1 in 7 women in Ireland have experienced severe abuse, defined as ‘a pattern of physical, emotional or sexual behaviours between partners in an intimate relationship that causes, or risks causing, significant negative consequences for the person affected’. [National Crime Council and ESRI (2005)Domestic Abuse of Women and Men in Ireland]

On average, the Police Service of Northern Ireland (PSNI) responds to a domestic incident every 23 minutes of every day. [Northern IrelandPolice Board (2009) Thematic Inquiry: Domestic Abuse]

Click here for a message of support from Rebecca Miller and to read some of one woman’s first-hand account of domestic violence in Ireland.

Day 2: Thursday 26th November 2009

Violence against Women Globally

International research consistently demonstrates that a woman is more likely to be assaulted, injured, raped, or killed by a current or former partner than by any other person. Findings from nearly 80 population-bases studies indicate that between 10% and 60% of women who have ever been partnered have experienced at least one incident of physical violence from a current or former partner. [Ellsberg & Heise, 2005, WHO Multi-country Study on women’s health and domestic violence]

25% of all violent crimes reported involve a man assaulting his wife or partner. [EU Campaign Against Domestic Violence, 2000]

At least 1 in 3 women, or up to one billion women, have been beaten, coerced into sex, or otherwise abused in their lifetimes. Usually, the abuser is a member of her own family or someone known to her. [Heise, L, Ellsberg, M, Ending Violence against Women, 1999]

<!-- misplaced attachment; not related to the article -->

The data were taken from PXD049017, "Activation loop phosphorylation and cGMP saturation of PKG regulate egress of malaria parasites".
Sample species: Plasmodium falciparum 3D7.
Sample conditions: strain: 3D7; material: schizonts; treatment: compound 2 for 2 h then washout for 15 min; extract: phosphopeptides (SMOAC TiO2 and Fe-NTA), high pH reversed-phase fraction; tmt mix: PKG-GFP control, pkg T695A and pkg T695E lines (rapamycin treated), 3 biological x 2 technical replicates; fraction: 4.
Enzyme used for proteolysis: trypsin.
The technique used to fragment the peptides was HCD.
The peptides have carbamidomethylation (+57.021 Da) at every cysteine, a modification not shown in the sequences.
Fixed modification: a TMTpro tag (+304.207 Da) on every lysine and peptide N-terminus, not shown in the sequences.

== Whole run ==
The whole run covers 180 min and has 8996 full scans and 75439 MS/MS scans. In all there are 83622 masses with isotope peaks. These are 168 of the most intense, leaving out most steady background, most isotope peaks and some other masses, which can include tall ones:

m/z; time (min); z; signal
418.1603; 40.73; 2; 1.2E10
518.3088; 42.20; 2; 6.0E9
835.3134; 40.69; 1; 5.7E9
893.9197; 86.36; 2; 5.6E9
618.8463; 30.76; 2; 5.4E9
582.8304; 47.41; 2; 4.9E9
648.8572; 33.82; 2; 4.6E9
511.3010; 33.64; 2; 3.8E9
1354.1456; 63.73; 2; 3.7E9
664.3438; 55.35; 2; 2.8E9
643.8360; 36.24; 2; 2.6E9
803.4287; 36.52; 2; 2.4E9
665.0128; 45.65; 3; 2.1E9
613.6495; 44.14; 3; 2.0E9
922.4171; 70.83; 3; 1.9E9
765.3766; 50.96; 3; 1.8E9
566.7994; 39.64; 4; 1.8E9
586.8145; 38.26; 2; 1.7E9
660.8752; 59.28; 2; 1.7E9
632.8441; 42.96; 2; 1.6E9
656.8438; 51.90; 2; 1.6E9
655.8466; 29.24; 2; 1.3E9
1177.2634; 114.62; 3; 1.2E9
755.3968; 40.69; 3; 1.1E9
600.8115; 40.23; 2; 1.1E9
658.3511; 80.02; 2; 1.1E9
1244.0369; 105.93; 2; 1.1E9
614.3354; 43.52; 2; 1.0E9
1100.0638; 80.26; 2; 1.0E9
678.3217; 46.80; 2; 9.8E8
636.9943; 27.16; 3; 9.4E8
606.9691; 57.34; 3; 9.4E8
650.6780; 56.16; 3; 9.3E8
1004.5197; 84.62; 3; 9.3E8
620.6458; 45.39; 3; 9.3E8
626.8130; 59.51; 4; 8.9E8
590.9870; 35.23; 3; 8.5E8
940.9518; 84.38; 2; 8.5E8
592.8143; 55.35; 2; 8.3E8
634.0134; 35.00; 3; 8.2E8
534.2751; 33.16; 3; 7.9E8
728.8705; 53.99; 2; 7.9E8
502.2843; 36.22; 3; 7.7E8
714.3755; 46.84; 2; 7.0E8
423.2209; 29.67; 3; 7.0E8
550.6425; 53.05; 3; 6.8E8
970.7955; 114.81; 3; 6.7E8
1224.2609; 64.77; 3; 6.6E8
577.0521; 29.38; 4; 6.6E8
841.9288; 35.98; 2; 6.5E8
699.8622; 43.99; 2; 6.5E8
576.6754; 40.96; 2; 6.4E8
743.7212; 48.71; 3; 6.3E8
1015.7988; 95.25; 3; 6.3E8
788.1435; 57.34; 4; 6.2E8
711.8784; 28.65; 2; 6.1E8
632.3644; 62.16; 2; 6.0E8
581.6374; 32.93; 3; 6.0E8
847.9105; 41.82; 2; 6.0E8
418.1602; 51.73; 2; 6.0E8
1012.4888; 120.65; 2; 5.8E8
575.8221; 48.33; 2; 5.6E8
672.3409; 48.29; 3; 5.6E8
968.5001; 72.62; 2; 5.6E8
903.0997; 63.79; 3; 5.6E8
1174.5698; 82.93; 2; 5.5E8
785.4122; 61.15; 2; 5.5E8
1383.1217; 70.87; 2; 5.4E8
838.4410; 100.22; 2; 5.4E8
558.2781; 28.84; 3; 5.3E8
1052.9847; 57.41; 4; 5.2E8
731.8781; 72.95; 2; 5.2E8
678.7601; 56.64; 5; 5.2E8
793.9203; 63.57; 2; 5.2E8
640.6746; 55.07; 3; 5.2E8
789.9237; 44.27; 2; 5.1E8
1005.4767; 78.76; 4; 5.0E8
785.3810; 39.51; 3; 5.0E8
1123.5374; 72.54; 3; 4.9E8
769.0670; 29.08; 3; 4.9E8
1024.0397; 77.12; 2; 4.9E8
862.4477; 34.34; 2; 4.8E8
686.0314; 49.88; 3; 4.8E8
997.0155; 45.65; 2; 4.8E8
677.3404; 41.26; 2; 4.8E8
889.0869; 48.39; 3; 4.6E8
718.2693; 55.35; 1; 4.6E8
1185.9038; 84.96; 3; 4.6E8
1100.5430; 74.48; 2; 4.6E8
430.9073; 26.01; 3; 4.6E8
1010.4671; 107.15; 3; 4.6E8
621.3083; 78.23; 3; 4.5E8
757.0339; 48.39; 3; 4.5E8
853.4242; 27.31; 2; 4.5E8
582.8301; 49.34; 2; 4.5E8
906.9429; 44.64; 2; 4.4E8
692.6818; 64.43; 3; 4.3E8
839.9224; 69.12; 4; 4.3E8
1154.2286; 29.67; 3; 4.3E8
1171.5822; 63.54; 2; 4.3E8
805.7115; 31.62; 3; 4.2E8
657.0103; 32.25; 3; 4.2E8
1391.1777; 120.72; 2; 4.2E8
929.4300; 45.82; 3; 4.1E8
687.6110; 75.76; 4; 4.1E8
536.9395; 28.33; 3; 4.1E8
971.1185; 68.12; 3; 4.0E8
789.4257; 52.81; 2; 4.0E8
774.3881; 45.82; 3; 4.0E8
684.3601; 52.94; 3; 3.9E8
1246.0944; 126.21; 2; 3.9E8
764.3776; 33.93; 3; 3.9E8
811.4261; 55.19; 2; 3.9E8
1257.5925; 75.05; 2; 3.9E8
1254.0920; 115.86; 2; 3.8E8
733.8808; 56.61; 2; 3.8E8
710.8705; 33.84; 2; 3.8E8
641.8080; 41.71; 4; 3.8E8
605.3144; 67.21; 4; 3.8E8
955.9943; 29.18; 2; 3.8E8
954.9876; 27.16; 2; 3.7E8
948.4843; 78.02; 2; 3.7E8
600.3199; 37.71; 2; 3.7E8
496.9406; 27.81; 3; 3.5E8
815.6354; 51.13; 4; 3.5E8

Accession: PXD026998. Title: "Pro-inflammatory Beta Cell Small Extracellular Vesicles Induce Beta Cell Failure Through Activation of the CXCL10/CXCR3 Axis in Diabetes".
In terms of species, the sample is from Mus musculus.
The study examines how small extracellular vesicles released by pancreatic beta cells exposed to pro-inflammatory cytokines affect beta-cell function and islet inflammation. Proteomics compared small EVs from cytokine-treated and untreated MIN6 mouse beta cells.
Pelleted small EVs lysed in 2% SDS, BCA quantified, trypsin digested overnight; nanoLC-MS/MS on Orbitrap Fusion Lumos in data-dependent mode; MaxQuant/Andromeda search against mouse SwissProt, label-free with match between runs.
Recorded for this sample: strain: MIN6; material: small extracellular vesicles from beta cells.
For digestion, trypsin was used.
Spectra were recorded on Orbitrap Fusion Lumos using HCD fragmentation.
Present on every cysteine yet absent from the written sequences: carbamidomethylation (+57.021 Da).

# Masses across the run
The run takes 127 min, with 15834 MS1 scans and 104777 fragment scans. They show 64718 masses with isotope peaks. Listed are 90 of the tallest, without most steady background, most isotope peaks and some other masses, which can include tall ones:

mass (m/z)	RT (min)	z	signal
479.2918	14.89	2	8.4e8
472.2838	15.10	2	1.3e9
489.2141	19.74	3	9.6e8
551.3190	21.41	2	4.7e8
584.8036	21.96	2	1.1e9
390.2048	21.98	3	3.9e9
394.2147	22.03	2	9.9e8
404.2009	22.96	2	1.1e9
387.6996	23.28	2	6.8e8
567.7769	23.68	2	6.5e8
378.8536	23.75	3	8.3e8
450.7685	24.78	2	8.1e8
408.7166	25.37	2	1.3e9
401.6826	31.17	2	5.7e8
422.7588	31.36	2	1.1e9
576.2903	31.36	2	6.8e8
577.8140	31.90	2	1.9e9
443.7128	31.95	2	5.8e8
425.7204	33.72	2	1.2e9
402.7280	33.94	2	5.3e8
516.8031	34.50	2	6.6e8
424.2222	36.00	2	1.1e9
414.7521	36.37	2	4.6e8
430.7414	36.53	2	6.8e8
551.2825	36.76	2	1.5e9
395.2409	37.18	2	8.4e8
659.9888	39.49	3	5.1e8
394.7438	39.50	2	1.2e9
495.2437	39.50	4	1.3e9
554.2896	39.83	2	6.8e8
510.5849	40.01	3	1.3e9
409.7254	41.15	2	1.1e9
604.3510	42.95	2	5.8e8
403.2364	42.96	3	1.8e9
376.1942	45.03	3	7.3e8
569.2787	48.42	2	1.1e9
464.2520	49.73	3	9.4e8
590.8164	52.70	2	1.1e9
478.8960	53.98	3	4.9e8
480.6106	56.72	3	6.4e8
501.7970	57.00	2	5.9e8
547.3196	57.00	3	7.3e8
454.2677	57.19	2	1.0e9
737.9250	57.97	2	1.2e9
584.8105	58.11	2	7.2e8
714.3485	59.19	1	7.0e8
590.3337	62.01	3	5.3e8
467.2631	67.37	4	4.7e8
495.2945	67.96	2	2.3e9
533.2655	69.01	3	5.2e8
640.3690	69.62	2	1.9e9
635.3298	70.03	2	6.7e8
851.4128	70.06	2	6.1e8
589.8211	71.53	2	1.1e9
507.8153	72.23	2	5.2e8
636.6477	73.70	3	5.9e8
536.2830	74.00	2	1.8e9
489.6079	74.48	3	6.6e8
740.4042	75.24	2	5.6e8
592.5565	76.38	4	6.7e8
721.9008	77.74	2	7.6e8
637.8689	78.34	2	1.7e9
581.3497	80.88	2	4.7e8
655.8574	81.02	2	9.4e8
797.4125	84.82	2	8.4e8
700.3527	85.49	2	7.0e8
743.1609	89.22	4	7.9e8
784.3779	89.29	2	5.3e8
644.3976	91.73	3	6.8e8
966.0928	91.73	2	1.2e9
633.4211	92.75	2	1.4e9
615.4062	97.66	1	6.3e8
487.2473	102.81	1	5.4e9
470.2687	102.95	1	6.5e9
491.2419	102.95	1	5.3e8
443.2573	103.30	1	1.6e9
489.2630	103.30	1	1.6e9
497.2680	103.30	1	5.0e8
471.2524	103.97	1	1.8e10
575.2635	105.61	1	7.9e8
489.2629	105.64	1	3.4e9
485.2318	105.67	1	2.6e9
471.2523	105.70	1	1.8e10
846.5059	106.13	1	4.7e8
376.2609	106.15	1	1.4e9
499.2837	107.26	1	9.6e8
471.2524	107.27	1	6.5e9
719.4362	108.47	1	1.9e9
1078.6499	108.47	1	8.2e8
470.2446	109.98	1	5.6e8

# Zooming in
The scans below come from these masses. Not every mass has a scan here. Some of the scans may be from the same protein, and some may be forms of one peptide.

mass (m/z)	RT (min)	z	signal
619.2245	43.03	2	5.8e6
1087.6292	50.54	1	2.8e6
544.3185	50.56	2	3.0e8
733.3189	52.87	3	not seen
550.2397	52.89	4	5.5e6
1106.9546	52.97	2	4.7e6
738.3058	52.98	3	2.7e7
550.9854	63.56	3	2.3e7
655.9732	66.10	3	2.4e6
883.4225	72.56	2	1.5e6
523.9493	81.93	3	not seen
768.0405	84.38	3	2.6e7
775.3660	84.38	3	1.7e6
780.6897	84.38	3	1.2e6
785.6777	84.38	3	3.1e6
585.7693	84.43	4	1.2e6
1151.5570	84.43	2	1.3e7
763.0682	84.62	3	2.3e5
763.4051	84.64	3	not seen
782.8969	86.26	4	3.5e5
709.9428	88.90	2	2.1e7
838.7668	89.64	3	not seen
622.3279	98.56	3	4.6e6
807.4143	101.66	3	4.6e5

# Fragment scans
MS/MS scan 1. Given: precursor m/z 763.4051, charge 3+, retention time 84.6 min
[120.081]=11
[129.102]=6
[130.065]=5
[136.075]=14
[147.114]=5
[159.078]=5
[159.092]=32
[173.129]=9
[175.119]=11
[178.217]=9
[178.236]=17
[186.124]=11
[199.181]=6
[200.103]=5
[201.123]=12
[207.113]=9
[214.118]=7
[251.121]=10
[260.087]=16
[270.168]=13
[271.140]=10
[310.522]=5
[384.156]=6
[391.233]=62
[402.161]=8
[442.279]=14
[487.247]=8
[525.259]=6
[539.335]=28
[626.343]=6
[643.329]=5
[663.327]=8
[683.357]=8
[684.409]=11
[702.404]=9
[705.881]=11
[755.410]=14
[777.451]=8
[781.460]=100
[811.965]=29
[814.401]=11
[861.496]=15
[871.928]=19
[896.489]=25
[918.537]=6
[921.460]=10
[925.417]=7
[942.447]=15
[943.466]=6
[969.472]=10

An estimated 150 million girls under 18 experienced some form of sexual violence in the year 2002 alone. [According to the WHO based on Ezzati et al (2004) Comparative Quantification of Health Risks: Global & Regional Burden of Disease Attributable to Selected Major Risk Factors]

Click here to see a message of support from Mary Robinson and to read three women’s stories from around the world.

Day 3: Friday 27th November 2009

Sexual Violence against Women

The Dublin Rape Crisis Centre carried out 9,487 counselling calls in 2008.  86% of callers were female. Trained volunteers at the Dublin Rape Crisis Centre attended the Sexual Assault Treatment Unit with 284 victims in 2008.  [DublinRape Crisis Centre (DRCC) Annual Report 2008]

Callers to the Women’s Aid National Freephone Helpline in 2008 disclosed 802 incidents of sexual abuse including 281 incidents of rape. (However, there has only been one successful conviction under the law criminalising rape within marriage since its induction in 1990.) [Women’s Aid National Freephone Helpline & Support Services Annual Statistics 2008]

8% of women in Ireland have experienced severe sexual abuse in intimate relationships. [National Crime Council and ESRI (2005) Domestic Abuse of Women and Men in Ireland]

Almost one quarter (23.6%) of perpetrators of sexual violence against women as adults are intimate partners or ex-partners. [McGee H et al (2002) SAVI: Sexual Abuse and Violence in Ireland, The Liffey Press in Association with Dublin Rape Crisis Centre]

More than 4 in 10 (42%) women in Ireland have experienced some form of sexual abuse or assault in their lifetime. [McGee H et al (2002) SAVI: Sexual Abuse and Violence in Ireland, The Liffey Press in Association with Dublin Rape Crisis Centre]

Click here to see a message of support from Ruth Gilligan, author and to read one woman’s account of her own experience.